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ADC, Alcatel Eye Huge Telephony Market

The recent decision by Minneapolis-based ADC
Telecommunications Inc. and Germany's Alcatel Alsthom S.A. to form a worldwide
alliance to jointly offer cable-telephony solutions is a global validation of that
business, both companies assert.

"Cooperation in other parts of the world becomes more
and more international because new operators want to make deals with end users," said
Manfred Langenbach-Belz, Alcatel's director of business development for hybrid-fiber
coax systems. "We want to offer our customers complete end-to-end solutions."

Added Ham Mathews, director of marketing for ADC's
cable-access systems division, "Our own telephony system is only a small fraction in
the world."

More collaboration between U.S. and foreign firms in the
cable-telephony arena is expected in the future.

Under their memorandum of understanding, ADC and Alcatel
will jointly offer cable-telephony infrastructure products, integration services and
access-and-transport systems. Concentrating their efforts on Europe, Asia and South
America, the companies will collaborate on marketing, sales and engineering to bring
international MSOs quick and cost-effective cable telephony solutions that allow them to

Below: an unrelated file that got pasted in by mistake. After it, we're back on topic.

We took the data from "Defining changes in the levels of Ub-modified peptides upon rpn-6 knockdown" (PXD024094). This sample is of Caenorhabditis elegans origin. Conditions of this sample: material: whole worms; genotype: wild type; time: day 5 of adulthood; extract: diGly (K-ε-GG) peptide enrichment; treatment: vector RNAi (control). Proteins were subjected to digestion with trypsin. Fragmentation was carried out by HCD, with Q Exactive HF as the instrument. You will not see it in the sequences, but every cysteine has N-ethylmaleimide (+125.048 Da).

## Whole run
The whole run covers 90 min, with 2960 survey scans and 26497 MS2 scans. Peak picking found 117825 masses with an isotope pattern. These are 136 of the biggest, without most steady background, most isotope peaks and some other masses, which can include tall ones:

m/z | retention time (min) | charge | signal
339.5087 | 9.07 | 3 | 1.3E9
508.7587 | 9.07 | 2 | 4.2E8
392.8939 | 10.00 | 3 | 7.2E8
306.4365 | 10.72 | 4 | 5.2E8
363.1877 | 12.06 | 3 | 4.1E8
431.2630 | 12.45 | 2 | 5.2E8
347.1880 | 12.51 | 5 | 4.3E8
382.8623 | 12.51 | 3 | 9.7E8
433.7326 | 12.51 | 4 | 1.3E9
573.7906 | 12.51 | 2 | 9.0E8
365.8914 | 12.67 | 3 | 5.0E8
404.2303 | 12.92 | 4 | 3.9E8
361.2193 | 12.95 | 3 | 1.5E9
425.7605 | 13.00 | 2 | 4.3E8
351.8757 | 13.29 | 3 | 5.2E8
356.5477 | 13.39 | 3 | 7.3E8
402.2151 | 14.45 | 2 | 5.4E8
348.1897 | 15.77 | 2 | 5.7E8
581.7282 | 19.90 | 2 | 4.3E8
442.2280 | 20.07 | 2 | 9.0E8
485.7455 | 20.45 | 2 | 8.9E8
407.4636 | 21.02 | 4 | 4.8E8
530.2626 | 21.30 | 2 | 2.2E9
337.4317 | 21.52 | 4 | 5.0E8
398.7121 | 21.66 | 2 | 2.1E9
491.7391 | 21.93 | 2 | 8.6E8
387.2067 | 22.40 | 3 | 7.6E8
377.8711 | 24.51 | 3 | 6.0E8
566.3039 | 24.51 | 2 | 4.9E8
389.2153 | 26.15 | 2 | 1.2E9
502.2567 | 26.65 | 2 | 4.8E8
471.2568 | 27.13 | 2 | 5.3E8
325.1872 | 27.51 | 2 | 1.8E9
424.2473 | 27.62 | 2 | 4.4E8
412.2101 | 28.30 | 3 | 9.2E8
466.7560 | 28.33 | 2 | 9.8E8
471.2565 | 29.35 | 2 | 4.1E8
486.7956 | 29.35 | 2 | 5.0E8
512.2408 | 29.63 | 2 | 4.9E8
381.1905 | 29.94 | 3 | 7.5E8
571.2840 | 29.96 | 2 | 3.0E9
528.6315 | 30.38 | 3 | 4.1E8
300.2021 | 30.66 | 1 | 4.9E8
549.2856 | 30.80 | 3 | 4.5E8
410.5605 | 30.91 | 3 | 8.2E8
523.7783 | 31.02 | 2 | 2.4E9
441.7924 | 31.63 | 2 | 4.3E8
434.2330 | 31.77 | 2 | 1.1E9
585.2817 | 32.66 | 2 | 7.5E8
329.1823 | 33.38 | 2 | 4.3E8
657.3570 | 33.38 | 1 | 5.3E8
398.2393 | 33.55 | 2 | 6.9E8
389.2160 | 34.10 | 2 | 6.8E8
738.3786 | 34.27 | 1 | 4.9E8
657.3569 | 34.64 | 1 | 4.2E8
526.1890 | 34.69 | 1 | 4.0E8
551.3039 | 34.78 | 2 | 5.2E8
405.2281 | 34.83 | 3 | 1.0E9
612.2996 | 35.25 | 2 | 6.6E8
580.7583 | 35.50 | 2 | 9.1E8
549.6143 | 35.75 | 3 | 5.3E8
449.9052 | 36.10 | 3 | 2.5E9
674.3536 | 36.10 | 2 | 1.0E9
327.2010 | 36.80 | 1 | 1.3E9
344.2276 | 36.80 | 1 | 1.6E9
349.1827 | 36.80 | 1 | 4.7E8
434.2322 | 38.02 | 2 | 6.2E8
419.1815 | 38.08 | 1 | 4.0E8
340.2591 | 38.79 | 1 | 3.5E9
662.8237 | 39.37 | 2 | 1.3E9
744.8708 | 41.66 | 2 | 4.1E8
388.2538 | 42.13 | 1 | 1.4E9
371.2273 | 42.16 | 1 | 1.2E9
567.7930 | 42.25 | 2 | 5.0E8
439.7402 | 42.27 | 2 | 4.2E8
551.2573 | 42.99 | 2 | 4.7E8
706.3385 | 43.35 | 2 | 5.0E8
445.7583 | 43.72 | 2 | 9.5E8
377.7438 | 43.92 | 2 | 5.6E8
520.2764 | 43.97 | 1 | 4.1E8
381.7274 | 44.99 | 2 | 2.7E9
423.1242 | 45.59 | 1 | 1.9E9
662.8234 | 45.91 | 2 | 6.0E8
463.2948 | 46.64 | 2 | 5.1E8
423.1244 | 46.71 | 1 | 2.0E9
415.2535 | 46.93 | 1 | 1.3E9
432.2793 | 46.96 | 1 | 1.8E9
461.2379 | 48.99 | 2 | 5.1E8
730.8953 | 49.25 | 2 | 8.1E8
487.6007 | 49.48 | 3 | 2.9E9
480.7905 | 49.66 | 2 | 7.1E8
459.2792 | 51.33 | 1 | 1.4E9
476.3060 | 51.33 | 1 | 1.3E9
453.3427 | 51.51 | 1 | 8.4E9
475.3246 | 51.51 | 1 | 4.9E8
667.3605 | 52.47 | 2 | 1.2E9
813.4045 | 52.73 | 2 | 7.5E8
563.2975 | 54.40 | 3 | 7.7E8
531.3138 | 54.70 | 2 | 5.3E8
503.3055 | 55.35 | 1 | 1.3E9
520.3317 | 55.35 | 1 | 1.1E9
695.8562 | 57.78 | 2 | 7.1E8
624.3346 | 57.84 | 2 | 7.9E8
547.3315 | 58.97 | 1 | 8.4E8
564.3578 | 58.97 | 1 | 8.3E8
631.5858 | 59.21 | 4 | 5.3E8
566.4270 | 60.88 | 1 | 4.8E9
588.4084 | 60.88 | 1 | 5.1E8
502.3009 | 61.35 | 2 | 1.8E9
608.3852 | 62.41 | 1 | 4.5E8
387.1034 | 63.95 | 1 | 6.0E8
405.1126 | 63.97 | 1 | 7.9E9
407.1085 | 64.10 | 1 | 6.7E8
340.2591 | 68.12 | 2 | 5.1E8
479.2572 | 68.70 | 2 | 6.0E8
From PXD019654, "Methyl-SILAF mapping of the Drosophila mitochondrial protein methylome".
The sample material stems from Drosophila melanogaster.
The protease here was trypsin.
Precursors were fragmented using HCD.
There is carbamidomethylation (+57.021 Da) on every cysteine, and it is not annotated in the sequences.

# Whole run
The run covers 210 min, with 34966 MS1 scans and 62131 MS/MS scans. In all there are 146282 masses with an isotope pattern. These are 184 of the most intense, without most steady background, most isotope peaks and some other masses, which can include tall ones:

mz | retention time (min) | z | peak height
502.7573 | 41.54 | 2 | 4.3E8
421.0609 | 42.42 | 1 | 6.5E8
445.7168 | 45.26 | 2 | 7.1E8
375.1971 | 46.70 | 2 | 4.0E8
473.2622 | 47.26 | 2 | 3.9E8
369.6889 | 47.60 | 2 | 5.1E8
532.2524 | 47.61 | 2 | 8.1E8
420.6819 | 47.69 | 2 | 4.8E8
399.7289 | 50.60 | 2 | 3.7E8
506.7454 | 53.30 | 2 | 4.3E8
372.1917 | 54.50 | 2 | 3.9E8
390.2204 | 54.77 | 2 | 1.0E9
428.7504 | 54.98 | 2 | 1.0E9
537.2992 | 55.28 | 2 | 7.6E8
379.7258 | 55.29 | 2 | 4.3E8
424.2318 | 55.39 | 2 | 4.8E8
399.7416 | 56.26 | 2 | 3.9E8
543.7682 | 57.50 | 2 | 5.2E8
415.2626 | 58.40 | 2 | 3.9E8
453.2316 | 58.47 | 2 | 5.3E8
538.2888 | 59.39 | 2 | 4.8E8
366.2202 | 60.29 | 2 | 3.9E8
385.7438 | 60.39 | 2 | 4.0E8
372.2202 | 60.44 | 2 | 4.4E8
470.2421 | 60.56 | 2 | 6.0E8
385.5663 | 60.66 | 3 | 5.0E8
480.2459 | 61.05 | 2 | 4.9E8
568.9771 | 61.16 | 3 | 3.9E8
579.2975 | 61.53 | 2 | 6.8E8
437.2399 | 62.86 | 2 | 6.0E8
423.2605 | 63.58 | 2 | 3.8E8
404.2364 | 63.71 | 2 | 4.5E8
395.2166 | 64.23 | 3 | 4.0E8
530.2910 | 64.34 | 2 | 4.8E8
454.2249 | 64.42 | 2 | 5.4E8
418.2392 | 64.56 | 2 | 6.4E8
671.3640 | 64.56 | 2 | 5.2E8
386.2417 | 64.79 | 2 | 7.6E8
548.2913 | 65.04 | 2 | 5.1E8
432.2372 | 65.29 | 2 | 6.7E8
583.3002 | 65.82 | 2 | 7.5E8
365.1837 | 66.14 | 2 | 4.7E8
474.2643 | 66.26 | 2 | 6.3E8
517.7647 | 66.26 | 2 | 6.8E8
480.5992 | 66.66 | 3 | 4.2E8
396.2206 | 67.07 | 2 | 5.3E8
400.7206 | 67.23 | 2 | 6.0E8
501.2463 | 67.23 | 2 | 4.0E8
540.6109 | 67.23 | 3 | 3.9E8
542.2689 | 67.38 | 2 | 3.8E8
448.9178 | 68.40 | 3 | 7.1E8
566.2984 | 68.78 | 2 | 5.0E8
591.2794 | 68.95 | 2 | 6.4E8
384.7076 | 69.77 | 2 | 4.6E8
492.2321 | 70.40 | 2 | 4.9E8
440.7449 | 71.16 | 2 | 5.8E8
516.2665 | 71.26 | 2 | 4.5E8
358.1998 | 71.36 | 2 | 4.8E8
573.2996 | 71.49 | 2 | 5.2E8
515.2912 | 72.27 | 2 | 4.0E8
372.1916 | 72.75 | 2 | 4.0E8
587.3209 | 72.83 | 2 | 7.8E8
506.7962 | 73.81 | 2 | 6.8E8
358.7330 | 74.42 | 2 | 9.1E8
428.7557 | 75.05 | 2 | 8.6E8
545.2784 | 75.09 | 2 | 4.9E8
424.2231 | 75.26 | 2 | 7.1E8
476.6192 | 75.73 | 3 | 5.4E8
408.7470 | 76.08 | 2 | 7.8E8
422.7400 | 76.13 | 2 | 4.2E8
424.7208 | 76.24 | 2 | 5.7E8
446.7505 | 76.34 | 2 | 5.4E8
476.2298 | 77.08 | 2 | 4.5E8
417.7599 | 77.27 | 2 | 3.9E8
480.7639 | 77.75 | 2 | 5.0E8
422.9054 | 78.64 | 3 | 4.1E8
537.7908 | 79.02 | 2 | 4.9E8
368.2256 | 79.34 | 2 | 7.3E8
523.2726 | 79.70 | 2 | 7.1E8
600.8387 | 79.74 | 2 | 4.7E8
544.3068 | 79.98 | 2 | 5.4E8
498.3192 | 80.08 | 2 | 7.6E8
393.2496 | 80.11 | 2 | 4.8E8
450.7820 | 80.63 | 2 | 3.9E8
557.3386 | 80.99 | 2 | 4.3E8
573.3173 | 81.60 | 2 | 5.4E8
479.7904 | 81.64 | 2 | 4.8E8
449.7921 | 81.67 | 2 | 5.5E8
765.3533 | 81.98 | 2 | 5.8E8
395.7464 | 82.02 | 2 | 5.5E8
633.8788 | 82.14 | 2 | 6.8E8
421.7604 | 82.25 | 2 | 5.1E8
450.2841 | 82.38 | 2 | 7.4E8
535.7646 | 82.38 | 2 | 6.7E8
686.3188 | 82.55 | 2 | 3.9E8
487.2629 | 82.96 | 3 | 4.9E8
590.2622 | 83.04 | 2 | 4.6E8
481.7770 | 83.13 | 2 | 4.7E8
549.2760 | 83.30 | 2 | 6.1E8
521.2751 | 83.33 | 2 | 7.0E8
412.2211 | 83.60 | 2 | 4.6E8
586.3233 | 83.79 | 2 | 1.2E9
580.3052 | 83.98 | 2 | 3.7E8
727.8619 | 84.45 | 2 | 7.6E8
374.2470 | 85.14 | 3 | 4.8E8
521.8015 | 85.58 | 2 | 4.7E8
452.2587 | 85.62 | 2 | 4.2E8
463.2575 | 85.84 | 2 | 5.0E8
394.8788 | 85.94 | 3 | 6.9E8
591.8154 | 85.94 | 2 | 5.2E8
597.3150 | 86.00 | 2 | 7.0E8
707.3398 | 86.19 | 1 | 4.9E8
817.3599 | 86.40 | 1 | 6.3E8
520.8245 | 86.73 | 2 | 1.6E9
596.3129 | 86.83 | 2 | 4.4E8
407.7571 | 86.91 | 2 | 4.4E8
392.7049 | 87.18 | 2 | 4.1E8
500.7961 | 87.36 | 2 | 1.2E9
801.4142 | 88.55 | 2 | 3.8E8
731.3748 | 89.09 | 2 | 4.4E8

compete with traditional telephone-service providers and generate additional revenue.

Alcatel will provide cable-telephony infrastructure
products and full integration and support services for joint solutions. ADC will
contribute its Homeworx cable telephony system, which is a high-capacity platform that
delivers lifeline telephone service over hybrid fiber-coaxial networks. ADC will also
provide ISDN interface solutions based on the two companies' access platform.

One of the factors that set the stage for the alliance was
the breakup of Germany's Deutsche Telekom A.G., said Matthews.

"We're seeing Europe as a market that is opening
up pretty much across the board," he said. "The divestiture of the Deutsche
Telekom network is going to create quite an opportunity for cable telephony."

For its part, ADC will concentrate its European efforts on
breaking into the Spanish and German markets.

"We see these as two big hot spots of
opportunity," said Mathews. Spain has started to deregulate its telecommunications
market and Deutsche Telekom is selling off its HFC network.

ADC and Alcatel plan to have a final agreement within the
next 90 days. It is still too early to say how much revenue the alliance could generate,
as the companies are still investigating areas in which they can cooperate, said Mathews.

Cable telephony continues to emerge as a viable means to
deliver broadband services to the home and office. Next-generation cable infrastructure
spending worldwide is estimated to reach $27.8 billion by 2004, up from a $3.9 billion in
1998, according to the companies.